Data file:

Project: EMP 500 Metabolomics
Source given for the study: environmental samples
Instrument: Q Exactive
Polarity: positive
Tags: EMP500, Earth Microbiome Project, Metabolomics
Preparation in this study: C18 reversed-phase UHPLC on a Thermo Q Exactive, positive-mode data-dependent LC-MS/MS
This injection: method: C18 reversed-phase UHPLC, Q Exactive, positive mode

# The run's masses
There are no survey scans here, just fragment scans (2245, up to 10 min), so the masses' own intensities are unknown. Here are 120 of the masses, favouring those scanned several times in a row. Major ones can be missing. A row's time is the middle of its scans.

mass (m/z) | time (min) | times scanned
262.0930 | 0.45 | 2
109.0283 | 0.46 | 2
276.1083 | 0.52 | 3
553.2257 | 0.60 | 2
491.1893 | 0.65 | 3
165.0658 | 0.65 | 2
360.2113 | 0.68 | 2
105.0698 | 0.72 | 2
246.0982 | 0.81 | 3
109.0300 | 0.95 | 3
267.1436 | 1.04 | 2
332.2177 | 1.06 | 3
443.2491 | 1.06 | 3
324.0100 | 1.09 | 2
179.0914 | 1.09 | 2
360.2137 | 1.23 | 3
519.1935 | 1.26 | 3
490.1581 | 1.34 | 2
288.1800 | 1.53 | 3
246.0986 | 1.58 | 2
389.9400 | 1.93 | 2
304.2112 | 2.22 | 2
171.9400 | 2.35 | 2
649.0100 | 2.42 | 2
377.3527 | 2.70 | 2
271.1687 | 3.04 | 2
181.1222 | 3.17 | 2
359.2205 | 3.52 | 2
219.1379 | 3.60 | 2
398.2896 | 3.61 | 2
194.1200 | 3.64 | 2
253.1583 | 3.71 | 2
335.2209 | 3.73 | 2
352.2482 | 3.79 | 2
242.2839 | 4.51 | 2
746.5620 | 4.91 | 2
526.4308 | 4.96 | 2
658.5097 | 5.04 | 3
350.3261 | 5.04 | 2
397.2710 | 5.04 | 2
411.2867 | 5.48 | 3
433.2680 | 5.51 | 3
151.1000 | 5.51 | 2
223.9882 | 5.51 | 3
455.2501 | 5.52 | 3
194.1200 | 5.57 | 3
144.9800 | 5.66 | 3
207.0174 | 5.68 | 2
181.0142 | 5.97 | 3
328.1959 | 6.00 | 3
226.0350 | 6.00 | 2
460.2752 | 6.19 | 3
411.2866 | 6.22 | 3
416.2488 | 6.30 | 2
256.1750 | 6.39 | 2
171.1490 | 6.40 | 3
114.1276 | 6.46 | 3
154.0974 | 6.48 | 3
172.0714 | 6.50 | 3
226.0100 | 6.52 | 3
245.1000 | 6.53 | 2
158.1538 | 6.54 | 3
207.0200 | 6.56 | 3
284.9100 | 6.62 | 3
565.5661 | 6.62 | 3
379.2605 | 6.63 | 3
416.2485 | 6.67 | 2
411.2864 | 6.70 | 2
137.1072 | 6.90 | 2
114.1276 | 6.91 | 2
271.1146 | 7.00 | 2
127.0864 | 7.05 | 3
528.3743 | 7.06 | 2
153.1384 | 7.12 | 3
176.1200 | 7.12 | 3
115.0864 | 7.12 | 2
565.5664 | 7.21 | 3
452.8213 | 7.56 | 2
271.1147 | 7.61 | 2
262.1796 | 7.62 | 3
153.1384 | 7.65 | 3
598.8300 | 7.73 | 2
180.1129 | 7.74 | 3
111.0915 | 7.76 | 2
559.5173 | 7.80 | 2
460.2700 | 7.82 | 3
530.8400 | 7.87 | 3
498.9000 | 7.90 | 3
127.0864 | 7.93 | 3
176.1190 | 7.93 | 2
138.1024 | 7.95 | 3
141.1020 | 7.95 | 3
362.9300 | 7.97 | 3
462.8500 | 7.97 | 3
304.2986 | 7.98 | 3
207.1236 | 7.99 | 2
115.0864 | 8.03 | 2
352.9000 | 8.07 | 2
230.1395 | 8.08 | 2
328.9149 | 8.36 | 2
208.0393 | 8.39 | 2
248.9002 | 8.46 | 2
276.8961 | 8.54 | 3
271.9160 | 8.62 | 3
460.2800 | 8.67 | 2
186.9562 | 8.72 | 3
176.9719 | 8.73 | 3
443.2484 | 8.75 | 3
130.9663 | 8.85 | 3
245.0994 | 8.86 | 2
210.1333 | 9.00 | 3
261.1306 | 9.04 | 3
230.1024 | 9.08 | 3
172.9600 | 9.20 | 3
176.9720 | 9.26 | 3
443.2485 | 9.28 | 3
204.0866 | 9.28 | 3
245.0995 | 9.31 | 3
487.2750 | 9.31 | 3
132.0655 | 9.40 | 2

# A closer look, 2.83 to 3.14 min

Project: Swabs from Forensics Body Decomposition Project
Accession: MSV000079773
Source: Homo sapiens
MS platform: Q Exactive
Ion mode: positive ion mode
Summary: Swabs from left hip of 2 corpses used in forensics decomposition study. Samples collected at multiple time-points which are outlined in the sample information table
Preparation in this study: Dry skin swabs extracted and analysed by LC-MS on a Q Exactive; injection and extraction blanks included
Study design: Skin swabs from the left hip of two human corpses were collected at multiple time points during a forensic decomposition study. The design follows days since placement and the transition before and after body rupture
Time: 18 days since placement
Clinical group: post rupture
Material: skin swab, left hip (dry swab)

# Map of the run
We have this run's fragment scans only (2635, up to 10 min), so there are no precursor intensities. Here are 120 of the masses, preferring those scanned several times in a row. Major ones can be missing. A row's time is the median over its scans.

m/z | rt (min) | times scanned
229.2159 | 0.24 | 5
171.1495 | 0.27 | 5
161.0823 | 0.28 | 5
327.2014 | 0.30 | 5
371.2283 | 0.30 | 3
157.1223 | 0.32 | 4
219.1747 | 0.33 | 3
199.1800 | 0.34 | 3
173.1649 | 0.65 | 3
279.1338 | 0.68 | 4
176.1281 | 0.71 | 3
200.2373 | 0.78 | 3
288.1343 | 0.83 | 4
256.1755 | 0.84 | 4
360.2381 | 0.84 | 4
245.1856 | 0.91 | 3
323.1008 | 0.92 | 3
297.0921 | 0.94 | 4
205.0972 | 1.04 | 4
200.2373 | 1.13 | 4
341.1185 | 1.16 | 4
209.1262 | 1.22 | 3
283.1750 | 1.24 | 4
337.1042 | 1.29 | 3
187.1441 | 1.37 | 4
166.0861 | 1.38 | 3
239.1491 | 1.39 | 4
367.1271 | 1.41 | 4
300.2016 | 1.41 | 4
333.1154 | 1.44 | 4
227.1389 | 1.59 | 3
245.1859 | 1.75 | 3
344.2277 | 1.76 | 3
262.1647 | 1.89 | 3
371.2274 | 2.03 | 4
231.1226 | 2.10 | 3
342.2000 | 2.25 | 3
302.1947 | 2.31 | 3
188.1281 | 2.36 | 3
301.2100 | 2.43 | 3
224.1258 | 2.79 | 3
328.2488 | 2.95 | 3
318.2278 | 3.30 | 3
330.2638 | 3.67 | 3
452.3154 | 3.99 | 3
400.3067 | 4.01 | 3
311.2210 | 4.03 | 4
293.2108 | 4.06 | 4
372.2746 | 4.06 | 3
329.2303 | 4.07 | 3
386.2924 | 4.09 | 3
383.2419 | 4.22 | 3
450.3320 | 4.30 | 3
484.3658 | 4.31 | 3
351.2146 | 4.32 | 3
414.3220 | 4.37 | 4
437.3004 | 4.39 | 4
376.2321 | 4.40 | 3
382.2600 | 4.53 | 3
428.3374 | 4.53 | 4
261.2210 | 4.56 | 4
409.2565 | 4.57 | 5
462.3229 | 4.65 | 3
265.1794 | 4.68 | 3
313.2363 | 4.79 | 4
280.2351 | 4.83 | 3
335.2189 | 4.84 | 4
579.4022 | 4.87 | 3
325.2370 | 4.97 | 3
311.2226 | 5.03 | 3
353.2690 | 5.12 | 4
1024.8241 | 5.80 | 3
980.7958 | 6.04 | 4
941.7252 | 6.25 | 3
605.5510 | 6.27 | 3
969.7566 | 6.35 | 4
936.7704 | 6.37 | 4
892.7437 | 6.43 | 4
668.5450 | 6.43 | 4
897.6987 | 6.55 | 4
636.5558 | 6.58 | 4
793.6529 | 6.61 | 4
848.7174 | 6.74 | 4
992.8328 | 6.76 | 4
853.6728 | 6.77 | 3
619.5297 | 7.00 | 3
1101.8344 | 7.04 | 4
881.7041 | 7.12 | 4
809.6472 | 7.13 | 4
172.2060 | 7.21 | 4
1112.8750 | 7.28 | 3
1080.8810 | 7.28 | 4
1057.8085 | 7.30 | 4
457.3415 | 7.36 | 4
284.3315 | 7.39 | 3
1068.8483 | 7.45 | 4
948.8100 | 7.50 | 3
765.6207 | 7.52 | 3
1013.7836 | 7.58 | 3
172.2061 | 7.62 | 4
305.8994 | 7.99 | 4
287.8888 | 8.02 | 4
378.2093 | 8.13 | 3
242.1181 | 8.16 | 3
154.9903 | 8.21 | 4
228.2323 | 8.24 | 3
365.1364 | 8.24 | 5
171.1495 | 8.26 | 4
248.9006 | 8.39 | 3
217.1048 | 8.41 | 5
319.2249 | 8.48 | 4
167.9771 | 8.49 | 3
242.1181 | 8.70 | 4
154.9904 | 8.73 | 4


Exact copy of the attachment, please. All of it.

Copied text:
Project: EMP 500 Metabolomics
Source given for the study: environmental samples
Instrument: Q Exactive
Polarity: positive
Tags: EMP500, Earth Microbiome Project, Metabolomics
Preparation in this study: C18 reversed-phase UHPLC on a Thermo Q Exactive, positive-mode data-dependent LC-MS/MS
This injection: method: C18 reversed-phase UHPLC, Q Exactive, positive mode

# The run's masses
There are no survey scans here, just fragment scans (2245, up to 10 min), so the masses' own intensities are unknown. Here are 120 of the masses, favouring those scanned several times in a row. Major ones can be missing. A row's time is the middle of its scans.

mass (m/z) | time (min) | times scanned
262.0930 | 0.45 | 2
109.0283 | 0.46 | 2
276.1083 | 0.52 | 3
553.2257 | 0.60 | 2
491.1893 | 0.65 | 3
165.0658 | 0.65 | 2
360.2113 | 0.68 | 2
105.0698 | 0.72 | 2
246.0982 | 0.81 | 3
109.0300 | 0.95 | 3
267.1436 | 1.04 | 2
332.2177 | 1.06 | 3
443.2491 | 1.06 | 3
324.0100 | 1.09 | 2
179.0914 | 1.09 | 2
360.2137 | 1.23 | 3
519.1935 | 1.26 | 3
490.1581 | 1.34 | 2
288.1800 | 1.53 | 3
246.0986 | 1.58 | 2
389.9400 | 1.93 | 2
304.2112 | 2.22 | 2
171.9400 | 2.35 | 2
649.0100 | 2.42 | 2
377.3527 | 2.70 | 2
271.1687 | 3.04 | 2
181.1222 | 3.17 | 2
359.2205 | 3.52 | 2
219.1379 | 3.60 | 2
398.2896 | 3.61 | 2
194.1200 | 3.64 | 2
253.1583 | 3.71 | 2
335.2209 | 3.73 | 2
352.2482 | 3.79 | 2
242.2839 | 4.51 | 2
746.5620 | 4.91 | 2
526.4308 | 4.96 | 2
658.5097 | 5.04 | 3
350.3261 | 5.04 | 2
397.2710 | 5.04 | 2
411.2867 | 5.48 | 3
433.2680 | 5.51 | 3
151.1000 | 5.51 | 2
223.9882 | 5.51 | 3
455.2501 | 5.52 | 3
194.1200 | 5.57 | 3
144.9800 | 5.66 | 3
207.0174 | 5.68 | 2
181.0142 | 5.97 | 3
328.1959 | 6.00 | 3
226.0350 | 6.00 | 2
460.2752 | 6.19 | 3
411.2866 | 6.22 | 3
416.2488 | 6.30 | 2
256.1750 | 6.39 | 2
171.1490 | 6.40 | 3
114.1276 | 6.46 | 3
154.0974 | 6.48 | 3
172.0714 | 6.50 | 3
226.0100 | 6.52 | 3
245.1000 | 6.53 | 2
158.1538 | 6.54 | 3
207.0200 | 6.56 | 3
284.9100 | 6.62 | 3
565.5661 | 6.62 | 3
379.2605 | 6.63 | 3
416.2485 | 6.67 | 2
411.2864 | 6.70 | 2
137.1072 | 6.90 | 2
114.1276 | 6.91 | 2
271.1146 | 7.00 | 2
127.0864 | 7.05 | 3
528.3743 | 7.06 | 2
153.1384 | 7.12 | 3
176.1200 | 7.12 | 3
115.0864 | 7.12 | 2
565.5664 | 7.21 | 3
452.8213 | 7.56 | 2
271.1147 | 7.61 | 2
262.1796 | 7.62 | 3
153.1384 | 7.65 | 3
598.8300 | 7.73 | 2
180.1129 | 7.74 | 3
111.0915 | 7.76 | 2
559.5173 | 7.80 | 2
460.2700 | 7.82 | 3
530.8400 | 7.87 | 3
498.9000 | 7.90 | 3
127.0864 | 7.93 | 3
176.1190 | 7.93 | 2
138.1024 | 7.95 | 3
141.1020 | 7.95 | 3
362.9300 | 7.97 | 3
462.8500 | 7.97 | 3
304.2986 | 7.98 | 3
207.1236 | 7.99 | 2
115.0864 | 8.03 | 2
352.9000 | 8.07 | 2
230.1395 | 8.08 | 2
328.9149 | 8.36 | 2
208.0393 | 8.39 | 2
248.9002 | 8.46 | 2
276.8961 | 8.54 | 3
271.9160 | 8.62 | 3
460.2800 | 8.67 | 2
186.9562 | 8.72 | 3
176.9719 | 8.73 | 3
443.2484 | 8.75 | 3
130.9663 | 8.85 | 3
245.0994 | 8.86 | 2
210.1333 | 9.00 | 3
261.1306 | 9.04 | 3
230.1024 | 9.08 | 3
172.9600 | 9.20 | 3
176.9720 | 9.26 | 3
443.2485 | 9.28 | 3
204.0866 | 9.28 | 3
245.0995 | 9.31 | 3
487.2750 | 9.31 | 3
132.0655 | 9.40 | 2

# A closer look, 2.83 to 3.14 min

Project: Swabs from Forensics Body Decomposition Project
Accession: MSV000079773
Source: Homo sapiens
MS platform: Q Exactive
Ion mode: positive ion mode
Summary: Swabs from left hip of 2 corpses used in forensics decomposition study. Samples collected at multiple time-points which are outlined in the sample information table
Preparation in this study: Dry skin swabs extracted and analysed by LC-MS on a Q Exactive; injection and extraction blanks included
Study design: Skin swabs from the left hip of two human corpses were collected at multiple time points during a forensic decomposition study. The design follows days since placement and the transition before and after body rupture
Time: 18 days since placement
Clinical group: post rupture
Material: skin swab, left hip (dry swab)

# Map of the run
We have this run's fragment scans only (2635, up to 10 min), so there are no precursor intensities. Here are 120 of the masses, preferring those scanned several times in a row. Major ones can be missing. A row's time is the median over its scans.

m/z | rt (min) | times scanned
229.2159 | 0.24 | 5
171.1495 | 0.27 | 5
161.0823 | 0.28 | 5
327.2014 | 0.30 | 5
371.2283 | 0.30 | 3
157.1223 | 0.32 | 4
219.1747 | 0.33 | 3
199.1800 | 0.34 | 3
173.1649 | 0.65 | 3
279.1338 | 0.68 | 4
176.1281 | 0.71 | 3
200.2373 | 0.78 | 3
288.1343 | 0.83 | 4
256.1755 | 0.84 | 4
360.2381 | 0.84 | 4
245.1856 | 0.91 | 3
323.1008 | 0.92 | 3
297.0921 | 0.94 | 4
205.0972 | 1.04 | 4
200.2373 | 1.13 | 4
341.1185 | 1.16 | 4
209.1262 | 1.22 | 3
283.1750 | 1.24 | 4
337.1042 | 1.29 | 3
187.1441 | 1.37 | 4
166.0861 | 1.38 | 3
239.1491 | 1.39 | 4
367.1271 | 1.41 | 4
300.2016 | 1.41 | 4
333.1154 | 1.44 | 4
227.1389 | 1.59 | 3
245.1859 | 1.75 | 3
344.2277 | 1.76 | 3
262.1647 | 1.89 | 3
371.2274 | 2.03 | 4
231.1226 | 2.10 | 3
342.2000 | 2.25 | 3
302.1947 | 2.31 | 3
188.1281 | 2.36 | 3
301.2100 | 2.43 | 3
224.1258 | 2.79 | 3
328.2488 | 2.95 | 3
318.2278 | 3.30 | 3
330.2638 | 3.67 | 3
452.3154 | 3.99 | 3
400.3067 | 4.01 | 3
311.2210 | 4.03 | 4
293.2108 | 4.06 | 4
372.2746 | 4.06 | 3
329.2303 | 4.07 | 3
386.2924 | 4.09 | 3
383.2419 | 4.22 | 3
450.3320 | 4.30 | 3
484.3658 | 4.31 | 3
351.2146 | 4.32 | 3
414.3220 | 4.37 | 4
437.3004 | 4.39 | 4
376.2321 | 4.40 | 3
382.2600 | 4.53 | 3
428.3374 | 4.53 | 4
261.2210 | 4.56 | 4
409.2565 | 4.57 | 5
462.3229 | 4.65 | 3
265.1794 | 4.68 | 3
313.2363 | 4.79 | 4
280.2351 | 4.83 | 3
335.2189 | 4.84 | 4
579.4022 | 4.87 | 3
325.2370 | 4.97 | 3
311.2226 | 5.03 | 3
353.2690 | 5.12 | 4
1024.8241 | 5.80 | 3
980.7958 | 6.04 | 4
941.7252 | 6.25 | 3
605.5510 | 6.27 | 3
969.7566 | 6.35 | 4
936.7704 | 6.37 | 4
892.7437 | 6.43 | 4
668.5450 | 6.43 | 4
897.6987 | 6.55 | 4
636.5558 | 6.58 | 4
793.6529 | 6.61 | 4
848.7174 | 6.74 | 4
992.8328 | 6.76 | 4
853.6728 | 6.77 | 3
619.5297 | 7.00 | 3
1101.8344 | 7.04 | 4
881.7041 | 7.12 | 4
809.6472 | 7.13 | 4
172.2060 | 7.21 | 4
1112.8750 | 7.28 | 3
1080.8810 | 7.28 | 4
1057.8085 | 7.30 | 4
457.3415 | 7.36 | 4
284.3315 | 7.39 | 3
1068.8483 | 7.45 | 4
948.8100 | 7.50 | 3
765.6207 | 7.52 | 3
1013.7836 | 7.58 | 3
172.2061 | 7.62 | 4
305.8994 | 7.99 | 4
287.8888 | 8.02 | 4
378.2093 | 8.13 | 3
242.1181 | 8.16 | 3
154.9903 | 8.21 | 4
228.2323 | 8.24 | 3
365.1364 | 8.24 | 5
171.1495 | 8.26 | 4
248.9006 | 8.39 | 3
217.1048 | 8.41 | 5
319.2249 | 8.48 | 4
167.9771 | 8.49 | 3
242.1181 | 8.70 | 4
154.9904 | 8.73 | 4